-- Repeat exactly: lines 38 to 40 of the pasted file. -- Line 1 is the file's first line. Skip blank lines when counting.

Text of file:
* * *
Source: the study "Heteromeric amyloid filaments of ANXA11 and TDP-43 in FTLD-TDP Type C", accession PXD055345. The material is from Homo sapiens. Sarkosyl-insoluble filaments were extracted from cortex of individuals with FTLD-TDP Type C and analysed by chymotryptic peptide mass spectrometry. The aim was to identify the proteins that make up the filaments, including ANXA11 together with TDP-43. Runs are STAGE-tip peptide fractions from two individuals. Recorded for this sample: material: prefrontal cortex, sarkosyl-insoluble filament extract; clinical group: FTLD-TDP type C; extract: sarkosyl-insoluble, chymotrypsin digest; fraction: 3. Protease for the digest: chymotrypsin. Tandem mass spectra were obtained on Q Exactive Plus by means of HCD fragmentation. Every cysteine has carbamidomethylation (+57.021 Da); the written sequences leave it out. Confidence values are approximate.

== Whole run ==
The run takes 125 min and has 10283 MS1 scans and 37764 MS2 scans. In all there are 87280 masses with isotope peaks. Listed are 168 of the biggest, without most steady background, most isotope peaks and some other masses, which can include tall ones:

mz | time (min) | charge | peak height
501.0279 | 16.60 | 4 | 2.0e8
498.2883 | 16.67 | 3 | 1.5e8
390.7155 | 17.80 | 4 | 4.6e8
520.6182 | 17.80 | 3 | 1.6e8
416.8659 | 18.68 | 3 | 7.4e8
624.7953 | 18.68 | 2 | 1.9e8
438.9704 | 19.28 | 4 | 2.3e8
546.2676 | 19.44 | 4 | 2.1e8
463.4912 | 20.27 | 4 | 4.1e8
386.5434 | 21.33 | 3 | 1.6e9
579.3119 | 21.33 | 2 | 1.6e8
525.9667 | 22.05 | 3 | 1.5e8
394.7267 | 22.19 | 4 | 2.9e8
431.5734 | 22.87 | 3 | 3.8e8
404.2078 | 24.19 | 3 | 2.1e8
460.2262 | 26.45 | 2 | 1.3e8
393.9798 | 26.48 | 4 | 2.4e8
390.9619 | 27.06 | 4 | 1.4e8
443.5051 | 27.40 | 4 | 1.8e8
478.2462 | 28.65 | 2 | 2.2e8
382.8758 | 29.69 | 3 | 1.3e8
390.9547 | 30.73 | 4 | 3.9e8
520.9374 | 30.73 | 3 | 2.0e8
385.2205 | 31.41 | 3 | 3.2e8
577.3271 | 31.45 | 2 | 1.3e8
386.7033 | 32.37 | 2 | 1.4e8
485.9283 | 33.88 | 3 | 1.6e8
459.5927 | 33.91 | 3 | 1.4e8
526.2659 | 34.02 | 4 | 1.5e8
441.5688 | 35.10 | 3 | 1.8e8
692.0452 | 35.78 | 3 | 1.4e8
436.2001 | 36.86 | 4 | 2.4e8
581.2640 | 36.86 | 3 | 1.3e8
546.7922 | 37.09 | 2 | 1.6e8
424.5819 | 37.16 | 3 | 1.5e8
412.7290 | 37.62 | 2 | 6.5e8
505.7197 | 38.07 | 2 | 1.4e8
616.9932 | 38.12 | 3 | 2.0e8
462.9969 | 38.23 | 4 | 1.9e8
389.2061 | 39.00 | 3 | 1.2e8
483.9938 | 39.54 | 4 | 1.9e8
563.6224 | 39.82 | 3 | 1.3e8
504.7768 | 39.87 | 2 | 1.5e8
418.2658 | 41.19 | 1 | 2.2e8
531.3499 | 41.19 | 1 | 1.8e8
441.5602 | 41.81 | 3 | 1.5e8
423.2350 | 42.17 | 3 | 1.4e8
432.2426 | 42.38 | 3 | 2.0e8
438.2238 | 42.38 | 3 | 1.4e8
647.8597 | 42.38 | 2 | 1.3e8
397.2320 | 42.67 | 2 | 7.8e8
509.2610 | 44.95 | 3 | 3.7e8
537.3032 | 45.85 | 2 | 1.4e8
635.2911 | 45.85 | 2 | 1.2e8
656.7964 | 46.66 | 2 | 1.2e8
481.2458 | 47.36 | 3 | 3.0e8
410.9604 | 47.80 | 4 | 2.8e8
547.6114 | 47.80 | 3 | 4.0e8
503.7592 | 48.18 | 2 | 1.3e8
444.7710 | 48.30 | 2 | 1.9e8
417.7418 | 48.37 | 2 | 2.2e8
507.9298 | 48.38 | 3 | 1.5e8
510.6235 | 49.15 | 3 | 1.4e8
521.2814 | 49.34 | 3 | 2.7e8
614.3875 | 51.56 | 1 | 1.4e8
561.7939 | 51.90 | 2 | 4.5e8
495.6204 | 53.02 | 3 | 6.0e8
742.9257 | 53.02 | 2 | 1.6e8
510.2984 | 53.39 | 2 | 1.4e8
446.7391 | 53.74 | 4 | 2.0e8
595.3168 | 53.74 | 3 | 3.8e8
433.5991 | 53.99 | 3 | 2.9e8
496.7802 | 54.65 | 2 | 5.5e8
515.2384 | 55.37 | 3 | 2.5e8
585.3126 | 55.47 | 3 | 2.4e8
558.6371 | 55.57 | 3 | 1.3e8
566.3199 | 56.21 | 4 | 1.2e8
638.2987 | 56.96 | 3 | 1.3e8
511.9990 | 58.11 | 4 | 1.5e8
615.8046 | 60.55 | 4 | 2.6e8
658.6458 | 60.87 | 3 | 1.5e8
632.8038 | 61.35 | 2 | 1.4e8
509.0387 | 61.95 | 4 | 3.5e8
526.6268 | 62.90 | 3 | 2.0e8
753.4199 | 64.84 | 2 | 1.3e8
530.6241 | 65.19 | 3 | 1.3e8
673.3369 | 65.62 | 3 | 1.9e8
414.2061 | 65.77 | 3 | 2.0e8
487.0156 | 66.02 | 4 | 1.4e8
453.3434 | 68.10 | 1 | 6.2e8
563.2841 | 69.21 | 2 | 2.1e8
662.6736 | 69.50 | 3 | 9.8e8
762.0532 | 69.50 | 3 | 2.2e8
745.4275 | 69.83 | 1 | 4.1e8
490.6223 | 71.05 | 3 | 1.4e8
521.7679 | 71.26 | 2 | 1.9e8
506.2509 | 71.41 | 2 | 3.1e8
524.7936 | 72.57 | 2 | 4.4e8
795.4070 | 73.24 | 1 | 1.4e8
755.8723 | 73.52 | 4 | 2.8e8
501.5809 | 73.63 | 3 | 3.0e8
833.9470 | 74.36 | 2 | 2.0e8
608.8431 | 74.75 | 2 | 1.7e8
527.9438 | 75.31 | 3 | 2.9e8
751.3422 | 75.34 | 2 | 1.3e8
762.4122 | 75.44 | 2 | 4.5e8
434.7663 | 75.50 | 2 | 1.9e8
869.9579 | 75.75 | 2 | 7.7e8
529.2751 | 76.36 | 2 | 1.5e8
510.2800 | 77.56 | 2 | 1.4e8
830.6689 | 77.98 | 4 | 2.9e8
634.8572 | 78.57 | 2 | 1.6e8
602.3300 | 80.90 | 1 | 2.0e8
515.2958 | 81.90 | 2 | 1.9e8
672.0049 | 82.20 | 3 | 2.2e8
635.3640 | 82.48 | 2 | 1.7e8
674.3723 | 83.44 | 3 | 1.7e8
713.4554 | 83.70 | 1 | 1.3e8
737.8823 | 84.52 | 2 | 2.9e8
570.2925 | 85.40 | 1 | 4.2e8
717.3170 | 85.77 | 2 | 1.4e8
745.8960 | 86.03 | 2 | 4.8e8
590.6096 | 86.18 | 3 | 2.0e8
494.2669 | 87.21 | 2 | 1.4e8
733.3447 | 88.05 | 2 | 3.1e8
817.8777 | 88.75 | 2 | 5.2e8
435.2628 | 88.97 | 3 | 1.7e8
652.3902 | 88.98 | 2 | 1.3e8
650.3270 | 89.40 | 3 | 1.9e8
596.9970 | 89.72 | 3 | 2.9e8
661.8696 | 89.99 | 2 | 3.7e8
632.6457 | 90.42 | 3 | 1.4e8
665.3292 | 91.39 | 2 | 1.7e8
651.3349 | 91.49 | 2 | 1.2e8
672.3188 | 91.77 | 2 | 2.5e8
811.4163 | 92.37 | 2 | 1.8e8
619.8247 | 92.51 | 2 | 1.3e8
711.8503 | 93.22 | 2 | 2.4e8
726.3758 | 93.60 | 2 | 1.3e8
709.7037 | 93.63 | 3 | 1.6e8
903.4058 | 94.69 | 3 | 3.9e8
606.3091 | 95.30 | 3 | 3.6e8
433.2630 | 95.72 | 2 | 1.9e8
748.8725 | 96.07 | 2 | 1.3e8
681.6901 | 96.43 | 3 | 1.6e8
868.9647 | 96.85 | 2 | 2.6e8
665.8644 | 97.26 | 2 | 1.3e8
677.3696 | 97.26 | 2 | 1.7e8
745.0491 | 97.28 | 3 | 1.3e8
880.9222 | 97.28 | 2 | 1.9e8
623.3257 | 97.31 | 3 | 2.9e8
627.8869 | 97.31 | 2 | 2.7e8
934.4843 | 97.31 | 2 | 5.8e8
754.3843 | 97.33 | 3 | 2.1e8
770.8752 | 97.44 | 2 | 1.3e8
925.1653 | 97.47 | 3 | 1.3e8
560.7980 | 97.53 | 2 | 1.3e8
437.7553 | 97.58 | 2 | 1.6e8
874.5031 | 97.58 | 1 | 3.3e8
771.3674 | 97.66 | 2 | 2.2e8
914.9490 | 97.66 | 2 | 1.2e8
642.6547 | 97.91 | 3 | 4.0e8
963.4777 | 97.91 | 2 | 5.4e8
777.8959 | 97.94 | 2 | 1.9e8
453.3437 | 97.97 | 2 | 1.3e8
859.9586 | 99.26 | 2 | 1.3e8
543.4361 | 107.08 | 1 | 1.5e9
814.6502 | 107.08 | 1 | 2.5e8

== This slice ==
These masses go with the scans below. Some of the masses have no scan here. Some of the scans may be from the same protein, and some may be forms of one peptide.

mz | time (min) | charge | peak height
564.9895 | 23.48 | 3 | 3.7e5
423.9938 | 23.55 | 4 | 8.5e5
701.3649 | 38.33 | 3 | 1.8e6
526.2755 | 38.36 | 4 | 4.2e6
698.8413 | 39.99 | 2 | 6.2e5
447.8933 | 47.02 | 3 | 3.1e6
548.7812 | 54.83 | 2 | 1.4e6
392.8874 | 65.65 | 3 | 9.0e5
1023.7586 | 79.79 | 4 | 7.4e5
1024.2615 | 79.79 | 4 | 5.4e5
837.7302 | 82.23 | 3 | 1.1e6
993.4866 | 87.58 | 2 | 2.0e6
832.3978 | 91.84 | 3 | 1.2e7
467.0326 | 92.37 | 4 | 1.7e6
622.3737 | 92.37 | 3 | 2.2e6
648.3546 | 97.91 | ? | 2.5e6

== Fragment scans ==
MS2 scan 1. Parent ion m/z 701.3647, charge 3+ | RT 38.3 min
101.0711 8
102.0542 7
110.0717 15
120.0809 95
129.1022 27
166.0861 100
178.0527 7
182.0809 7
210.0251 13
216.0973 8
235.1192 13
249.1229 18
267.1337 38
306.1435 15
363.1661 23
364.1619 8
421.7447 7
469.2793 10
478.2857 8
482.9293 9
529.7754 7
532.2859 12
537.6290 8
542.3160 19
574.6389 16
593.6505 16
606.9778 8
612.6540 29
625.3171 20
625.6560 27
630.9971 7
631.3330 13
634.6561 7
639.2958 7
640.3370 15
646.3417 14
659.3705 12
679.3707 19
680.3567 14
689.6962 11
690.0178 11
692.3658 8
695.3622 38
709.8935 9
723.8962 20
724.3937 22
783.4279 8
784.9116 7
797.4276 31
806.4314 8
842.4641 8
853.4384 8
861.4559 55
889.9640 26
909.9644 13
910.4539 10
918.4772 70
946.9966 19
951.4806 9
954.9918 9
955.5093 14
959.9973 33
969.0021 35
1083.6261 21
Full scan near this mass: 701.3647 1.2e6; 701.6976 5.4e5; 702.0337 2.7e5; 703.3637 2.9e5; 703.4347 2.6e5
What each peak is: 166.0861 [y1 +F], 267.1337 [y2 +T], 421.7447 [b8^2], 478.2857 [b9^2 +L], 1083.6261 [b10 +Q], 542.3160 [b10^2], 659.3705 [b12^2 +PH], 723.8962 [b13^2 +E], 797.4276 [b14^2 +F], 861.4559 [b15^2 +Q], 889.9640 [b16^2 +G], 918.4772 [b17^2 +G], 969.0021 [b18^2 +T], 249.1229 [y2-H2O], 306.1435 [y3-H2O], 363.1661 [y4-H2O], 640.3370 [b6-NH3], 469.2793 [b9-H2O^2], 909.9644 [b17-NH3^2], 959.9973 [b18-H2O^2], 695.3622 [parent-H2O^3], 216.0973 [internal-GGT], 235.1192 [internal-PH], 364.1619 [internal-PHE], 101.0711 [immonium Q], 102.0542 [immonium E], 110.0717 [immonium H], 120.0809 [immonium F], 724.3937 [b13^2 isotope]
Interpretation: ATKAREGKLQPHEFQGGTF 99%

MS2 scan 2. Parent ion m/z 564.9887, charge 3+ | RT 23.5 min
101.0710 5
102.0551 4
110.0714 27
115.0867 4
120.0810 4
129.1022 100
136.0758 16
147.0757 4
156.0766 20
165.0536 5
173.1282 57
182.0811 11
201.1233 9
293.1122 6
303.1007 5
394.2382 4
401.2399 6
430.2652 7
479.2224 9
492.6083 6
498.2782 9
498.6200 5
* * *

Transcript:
546.7922 | 37.09 | 2 | 1.6e8
424.5819 | 37.16 | 3 | 1.5e8
412.7290 | 37.62 | 2 | 6.5e8